TV program notes -- week of Jan. 9
Here are some television program notes for the week of Jan. 9 with their TV Parental Guidelines ratings if available. They have not all been reviewed and therefore are not necessarily recommended by Catholic News Service.
Sunday, Jan. 9, 4-6 a.m. EST (EWTN) "Solemn Mass for the Feast of the Baptism of the Lord (Live)." From the Sistine Chapel, Mass presided over by Pope Benedict XVI with the sacrament of baptism. The liturgy will be rerun noon-2 p.m. EST.
Sunday, Jan. 9, 9-10:30 p.m. EST (PBS) "Downton Abbey." This new four-part miniseries -- a "Masterpiece Classic" presentation -- depicts the lives of the noble Crawley family and the staff who serve them in their Edwardian country house in 1912. The cast includes Hugh Bonneville, Dame Maggie Smith and Elizabeth McGovern. Laura Linney hosts (TV-PG -- parental guidance suggested).
Sunday, Jan. 9, 9-11 p.m. EST (NBC) "The Cape." Premiere of a new comic book-style action series about Vince Faraday (David Lyons), a dedicated police officer and family man who lives with his wife, Dana (Jennifer Ferrin), and young son, Trip (Ryan Wynott), in the troubled municipality of Palm City. Framed by corrupt billionaire Peter Fleming (James Frain) for a series of crimes Fleming himself committed, and presumed dead in an explosion during the manhunt to bring him in, Faraday goes underground. With the help of a group of criminally minded carnival folk (led by Keith David), Faraday assumes a new identity as the titular superhero to bring his nemesis to justice and reunite with his loved ones. In this episode, Faraday works to hone his self-defense skills and mastery of his trademark garment's magical properties while also endeavoring to foil Fleming's assassination plot against an uncooperative local official (Richard Schiff). Though the violence wrought by high-tech bombs, gunplay and brawling is frequent and fairly intense, family values, especially evident in Faraday's bond with Trip, are also prominent. So -- despite the occasional crass term in the dialogue -- this may be a more acceptable offering than many for adult and mature teen viewers, at least those willing to be cued by the script not to take too seriously the imaginative, but now and then downright silly proceedings. The series will air in its regular timeslot, Mondays, 9-10 p.m. EST, beginning Jan. 17.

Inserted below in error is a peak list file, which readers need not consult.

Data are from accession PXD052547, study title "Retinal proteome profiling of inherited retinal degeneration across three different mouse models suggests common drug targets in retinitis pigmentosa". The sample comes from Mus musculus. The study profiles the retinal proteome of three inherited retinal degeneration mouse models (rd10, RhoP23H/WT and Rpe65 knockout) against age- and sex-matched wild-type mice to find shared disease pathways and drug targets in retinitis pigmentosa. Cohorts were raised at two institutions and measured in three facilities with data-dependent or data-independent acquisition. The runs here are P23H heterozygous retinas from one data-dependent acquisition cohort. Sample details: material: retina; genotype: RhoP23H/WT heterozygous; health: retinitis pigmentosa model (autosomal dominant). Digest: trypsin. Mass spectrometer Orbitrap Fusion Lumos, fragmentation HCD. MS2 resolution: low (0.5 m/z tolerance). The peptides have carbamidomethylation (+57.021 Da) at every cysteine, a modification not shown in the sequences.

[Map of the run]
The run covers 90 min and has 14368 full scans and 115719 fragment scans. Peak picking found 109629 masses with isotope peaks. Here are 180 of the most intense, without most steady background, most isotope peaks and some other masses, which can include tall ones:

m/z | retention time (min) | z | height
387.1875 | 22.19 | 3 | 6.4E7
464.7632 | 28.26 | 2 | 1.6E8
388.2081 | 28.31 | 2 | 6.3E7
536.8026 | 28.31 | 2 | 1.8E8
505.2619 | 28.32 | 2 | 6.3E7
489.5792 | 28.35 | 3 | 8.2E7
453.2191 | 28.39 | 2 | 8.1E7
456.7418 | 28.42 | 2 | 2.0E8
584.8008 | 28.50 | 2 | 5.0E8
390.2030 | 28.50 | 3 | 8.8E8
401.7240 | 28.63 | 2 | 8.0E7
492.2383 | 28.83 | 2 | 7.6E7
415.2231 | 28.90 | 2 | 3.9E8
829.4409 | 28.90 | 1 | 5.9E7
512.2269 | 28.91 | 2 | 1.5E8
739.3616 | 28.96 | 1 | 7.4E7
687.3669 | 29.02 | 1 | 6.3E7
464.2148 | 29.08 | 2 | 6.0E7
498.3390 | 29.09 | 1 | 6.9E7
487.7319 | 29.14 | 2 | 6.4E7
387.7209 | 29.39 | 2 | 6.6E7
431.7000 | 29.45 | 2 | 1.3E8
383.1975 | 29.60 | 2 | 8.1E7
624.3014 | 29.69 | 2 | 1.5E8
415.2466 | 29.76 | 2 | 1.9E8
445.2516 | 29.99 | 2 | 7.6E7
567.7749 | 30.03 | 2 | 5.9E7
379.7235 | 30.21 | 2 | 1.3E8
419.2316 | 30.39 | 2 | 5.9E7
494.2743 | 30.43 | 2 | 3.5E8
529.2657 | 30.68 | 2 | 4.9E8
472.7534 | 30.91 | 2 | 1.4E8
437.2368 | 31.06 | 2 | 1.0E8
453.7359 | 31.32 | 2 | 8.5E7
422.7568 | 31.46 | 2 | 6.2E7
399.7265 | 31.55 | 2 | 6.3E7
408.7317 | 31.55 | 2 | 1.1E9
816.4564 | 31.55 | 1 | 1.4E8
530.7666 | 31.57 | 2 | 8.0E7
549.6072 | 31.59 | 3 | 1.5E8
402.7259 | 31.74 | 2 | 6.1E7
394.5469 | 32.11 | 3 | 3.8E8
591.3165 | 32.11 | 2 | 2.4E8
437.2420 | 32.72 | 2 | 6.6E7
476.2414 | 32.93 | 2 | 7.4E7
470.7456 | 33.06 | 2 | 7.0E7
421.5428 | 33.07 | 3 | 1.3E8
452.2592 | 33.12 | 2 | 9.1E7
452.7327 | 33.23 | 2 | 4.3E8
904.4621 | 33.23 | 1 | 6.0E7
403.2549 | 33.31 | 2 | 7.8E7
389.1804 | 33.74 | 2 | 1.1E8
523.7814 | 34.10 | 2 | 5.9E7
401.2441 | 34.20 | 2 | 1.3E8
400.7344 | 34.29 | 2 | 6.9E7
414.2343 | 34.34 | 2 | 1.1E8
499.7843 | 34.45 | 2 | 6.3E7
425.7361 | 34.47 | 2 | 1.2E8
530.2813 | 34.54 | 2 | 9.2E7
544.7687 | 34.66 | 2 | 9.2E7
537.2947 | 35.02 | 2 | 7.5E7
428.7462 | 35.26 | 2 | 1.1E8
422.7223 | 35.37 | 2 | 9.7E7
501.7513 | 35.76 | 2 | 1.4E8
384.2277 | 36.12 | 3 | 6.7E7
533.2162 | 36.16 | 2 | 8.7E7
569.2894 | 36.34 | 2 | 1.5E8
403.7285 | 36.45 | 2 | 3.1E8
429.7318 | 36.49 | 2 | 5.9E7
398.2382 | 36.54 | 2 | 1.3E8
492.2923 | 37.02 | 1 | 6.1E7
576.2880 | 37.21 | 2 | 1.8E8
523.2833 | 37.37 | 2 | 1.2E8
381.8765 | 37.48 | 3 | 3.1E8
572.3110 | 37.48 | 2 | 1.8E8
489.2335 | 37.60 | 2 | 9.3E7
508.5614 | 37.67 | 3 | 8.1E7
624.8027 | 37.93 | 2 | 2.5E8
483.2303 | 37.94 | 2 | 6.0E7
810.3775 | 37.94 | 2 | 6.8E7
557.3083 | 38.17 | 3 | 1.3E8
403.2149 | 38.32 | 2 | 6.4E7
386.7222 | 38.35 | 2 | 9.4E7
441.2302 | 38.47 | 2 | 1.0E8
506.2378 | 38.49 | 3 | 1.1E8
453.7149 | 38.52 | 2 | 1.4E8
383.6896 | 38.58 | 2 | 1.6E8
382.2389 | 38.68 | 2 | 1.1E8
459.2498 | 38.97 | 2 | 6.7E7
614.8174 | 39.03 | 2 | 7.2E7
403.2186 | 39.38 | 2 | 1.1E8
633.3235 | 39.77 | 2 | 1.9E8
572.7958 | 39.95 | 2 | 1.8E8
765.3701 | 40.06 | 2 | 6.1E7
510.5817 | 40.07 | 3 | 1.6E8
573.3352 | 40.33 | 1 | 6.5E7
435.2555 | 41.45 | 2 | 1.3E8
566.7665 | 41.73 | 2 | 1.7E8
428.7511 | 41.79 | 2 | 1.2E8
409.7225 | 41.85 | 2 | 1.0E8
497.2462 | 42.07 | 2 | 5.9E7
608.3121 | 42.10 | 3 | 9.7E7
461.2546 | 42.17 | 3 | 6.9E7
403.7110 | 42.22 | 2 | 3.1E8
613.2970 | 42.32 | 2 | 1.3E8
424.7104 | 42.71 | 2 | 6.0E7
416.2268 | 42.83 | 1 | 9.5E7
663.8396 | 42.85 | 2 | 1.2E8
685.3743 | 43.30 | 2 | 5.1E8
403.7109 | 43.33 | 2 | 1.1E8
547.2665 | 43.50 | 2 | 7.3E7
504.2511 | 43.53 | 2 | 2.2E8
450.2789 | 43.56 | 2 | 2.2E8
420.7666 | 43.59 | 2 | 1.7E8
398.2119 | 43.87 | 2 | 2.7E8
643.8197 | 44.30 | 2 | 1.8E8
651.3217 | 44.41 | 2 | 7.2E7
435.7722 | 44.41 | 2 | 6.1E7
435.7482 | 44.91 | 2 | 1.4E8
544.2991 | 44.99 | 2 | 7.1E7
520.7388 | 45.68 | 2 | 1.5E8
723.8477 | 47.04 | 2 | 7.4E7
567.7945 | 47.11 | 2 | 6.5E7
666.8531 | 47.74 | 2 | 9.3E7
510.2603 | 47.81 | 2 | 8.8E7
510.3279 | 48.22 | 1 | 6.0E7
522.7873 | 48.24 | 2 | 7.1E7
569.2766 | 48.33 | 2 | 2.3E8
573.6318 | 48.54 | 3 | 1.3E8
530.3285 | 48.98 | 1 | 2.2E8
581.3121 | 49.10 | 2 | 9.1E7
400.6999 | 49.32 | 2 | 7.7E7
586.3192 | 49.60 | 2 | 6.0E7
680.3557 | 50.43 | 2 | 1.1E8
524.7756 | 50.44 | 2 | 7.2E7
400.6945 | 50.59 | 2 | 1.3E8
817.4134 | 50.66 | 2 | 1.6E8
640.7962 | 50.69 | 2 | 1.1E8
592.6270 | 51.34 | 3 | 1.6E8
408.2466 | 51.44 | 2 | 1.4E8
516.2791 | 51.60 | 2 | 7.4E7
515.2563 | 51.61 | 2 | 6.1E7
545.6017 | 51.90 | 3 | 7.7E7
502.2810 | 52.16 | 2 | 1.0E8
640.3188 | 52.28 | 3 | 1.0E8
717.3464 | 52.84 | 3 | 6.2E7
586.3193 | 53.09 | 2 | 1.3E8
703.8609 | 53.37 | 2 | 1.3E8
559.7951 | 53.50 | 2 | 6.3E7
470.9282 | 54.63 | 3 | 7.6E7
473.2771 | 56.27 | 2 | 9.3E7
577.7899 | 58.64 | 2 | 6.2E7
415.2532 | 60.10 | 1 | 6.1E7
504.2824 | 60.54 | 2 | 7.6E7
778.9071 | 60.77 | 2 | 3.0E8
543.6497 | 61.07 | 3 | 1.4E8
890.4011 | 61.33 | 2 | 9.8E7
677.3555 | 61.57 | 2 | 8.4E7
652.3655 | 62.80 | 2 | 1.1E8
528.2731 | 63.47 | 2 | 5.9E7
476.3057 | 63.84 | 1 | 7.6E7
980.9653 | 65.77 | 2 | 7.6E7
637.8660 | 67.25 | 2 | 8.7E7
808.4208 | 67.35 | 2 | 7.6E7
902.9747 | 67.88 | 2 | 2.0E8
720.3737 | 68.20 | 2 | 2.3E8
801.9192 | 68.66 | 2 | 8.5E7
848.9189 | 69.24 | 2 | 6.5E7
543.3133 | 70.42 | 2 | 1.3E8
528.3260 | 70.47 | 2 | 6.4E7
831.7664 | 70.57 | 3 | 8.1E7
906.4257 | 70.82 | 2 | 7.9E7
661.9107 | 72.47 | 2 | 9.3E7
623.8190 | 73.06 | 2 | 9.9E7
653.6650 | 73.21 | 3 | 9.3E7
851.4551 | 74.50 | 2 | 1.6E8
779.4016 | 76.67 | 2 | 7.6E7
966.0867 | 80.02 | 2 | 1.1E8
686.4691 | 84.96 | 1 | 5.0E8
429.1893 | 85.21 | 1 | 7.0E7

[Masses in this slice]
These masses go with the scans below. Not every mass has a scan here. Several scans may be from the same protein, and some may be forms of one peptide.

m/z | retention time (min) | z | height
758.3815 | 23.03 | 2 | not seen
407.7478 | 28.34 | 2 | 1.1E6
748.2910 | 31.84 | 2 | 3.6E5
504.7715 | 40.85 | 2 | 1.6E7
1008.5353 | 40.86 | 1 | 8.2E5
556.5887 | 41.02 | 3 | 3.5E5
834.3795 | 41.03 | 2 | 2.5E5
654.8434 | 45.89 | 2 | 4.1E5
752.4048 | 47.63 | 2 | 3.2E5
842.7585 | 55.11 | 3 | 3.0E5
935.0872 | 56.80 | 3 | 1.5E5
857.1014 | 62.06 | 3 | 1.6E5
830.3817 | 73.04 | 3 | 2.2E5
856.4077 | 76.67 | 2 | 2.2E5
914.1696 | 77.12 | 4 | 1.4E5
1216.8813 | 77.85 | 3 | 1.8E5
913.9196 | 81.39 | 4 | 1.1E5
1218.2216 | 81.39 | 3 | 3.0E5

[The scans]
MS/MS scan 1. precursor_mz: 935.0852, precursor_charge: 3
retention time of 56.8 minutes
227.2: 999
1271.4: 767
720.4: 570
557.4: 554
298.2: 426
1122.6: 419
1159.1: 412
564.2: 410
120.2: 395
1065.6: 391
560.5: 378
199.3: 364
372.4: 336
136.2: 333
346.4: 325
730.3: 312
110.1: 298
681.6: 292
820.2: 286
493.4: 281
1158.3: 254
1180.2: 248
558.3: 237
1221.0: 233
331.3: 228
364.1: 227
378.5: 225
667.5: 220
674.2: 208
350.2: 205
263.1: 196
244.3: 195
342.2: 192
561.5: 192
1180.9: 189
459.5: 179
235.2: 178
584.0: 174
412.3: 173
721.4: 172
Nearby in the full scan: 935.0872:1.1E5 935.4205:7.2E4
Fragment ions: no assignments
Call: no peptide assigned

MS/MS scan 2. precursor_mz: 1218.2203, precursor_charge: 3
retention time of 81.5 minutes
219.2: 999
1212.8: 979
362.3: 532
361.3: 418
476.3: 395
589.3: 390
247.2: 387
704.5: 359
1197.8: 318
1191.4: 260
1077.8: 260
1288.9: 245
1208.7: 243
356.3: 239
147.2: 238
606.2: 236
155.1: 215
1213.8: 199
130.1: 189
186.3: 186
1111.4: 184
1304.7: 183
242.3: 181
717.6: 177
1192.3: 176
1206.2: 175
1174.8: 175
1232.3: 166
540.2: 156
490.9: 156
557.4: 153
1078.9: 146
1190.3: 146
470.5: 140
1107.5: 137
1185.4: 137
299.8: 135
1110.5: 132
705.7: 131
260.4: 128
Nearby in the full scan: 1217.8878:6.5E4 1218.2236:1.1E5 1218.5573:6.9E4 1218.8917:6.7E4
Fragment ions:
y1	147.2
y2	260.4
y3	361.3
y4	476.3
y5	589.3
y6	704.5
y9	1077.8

Sunday, Jan. 9, 9:30-10 p.m. EST (Showtime) "Episodes." Premiere of a new comedy series about successful British husband-and-wife television writers Sean and Beverly Lincoln (Stephen Mangan and Tamsin Greig) and their experiences in Hollywood after smooth-talking American network executive Merc Lapidus (John Pankow) lures them to L.A. to create a U.S. version of their hit sitcom set in an elite boys' boarding school. The initial program finds them experiencing culture clash as they move into a gated community and disillusionment as Lapidus and his team -- led by chief underling Carol Rance (Kathleen Rose Perkins) -- begin to make disastrously ill-advised changes to the show, the first being to replace its original star, West End theater veteran Julian Bullard (Richard Griffiths), with an unlikely West Coast substitute. The potentially amusing - though hardly groundbreaking -- sendup of Tinseltown callousness and a fine turn by Griffiths as a sort of latter-day Peter Ustinov are marred by frequently vulgar dialogue and sexually themed humor, including references to homosexuality and masturbation, making this material of which even most adults will want to be wary.
Tuesday, Jan. 11, 10-11 p.m. EST (PBS) "Children of Haiti." Filmmaker Alexandria Hammond's documentary follows three teenage boys who reflect on their country and their lives, while sharing a common dream of education, government assistance and social acceptance. Part of the series "Independent Lens" (TV-PG - parental guidance suggested).
Wednesday, Jan. 12, 8-8:30 p.m. EST (TCM) "Luise Rainer: Live at the TCM Classic Film Festival." Aired in celebration of two-time Academy Award-winning actress Rainer's 101st birthday, this special features host Robert Osborne's interview with her from the 2010 TCM Classic Film Festival at Hollywood's Egyptian Theatre. Among other topics, Rainer discusses her often stormy relationship with MGM studio boss Louis B. Mayer and her marriage to playwright Clifford Odets. Following the interview, Rainer's two Oscar-winning performances will be shown: "The Good Earth" (1937) 8:30-11 p.m. EST, and "The Great Ziegfeld" (1936) 11:30 p.m.-2:45 a.m.
Saturday, Jan. 15, 9 a.m.-noon EST (EWTN) "A Morning of Prayerful Remembrance and Intercession." Broadcast live from St. Patrick's Cathedral in New York City, this prayer service, created in the spirit of the new evangelization, acknowledges abortion's universal impact through reflections and testimonies.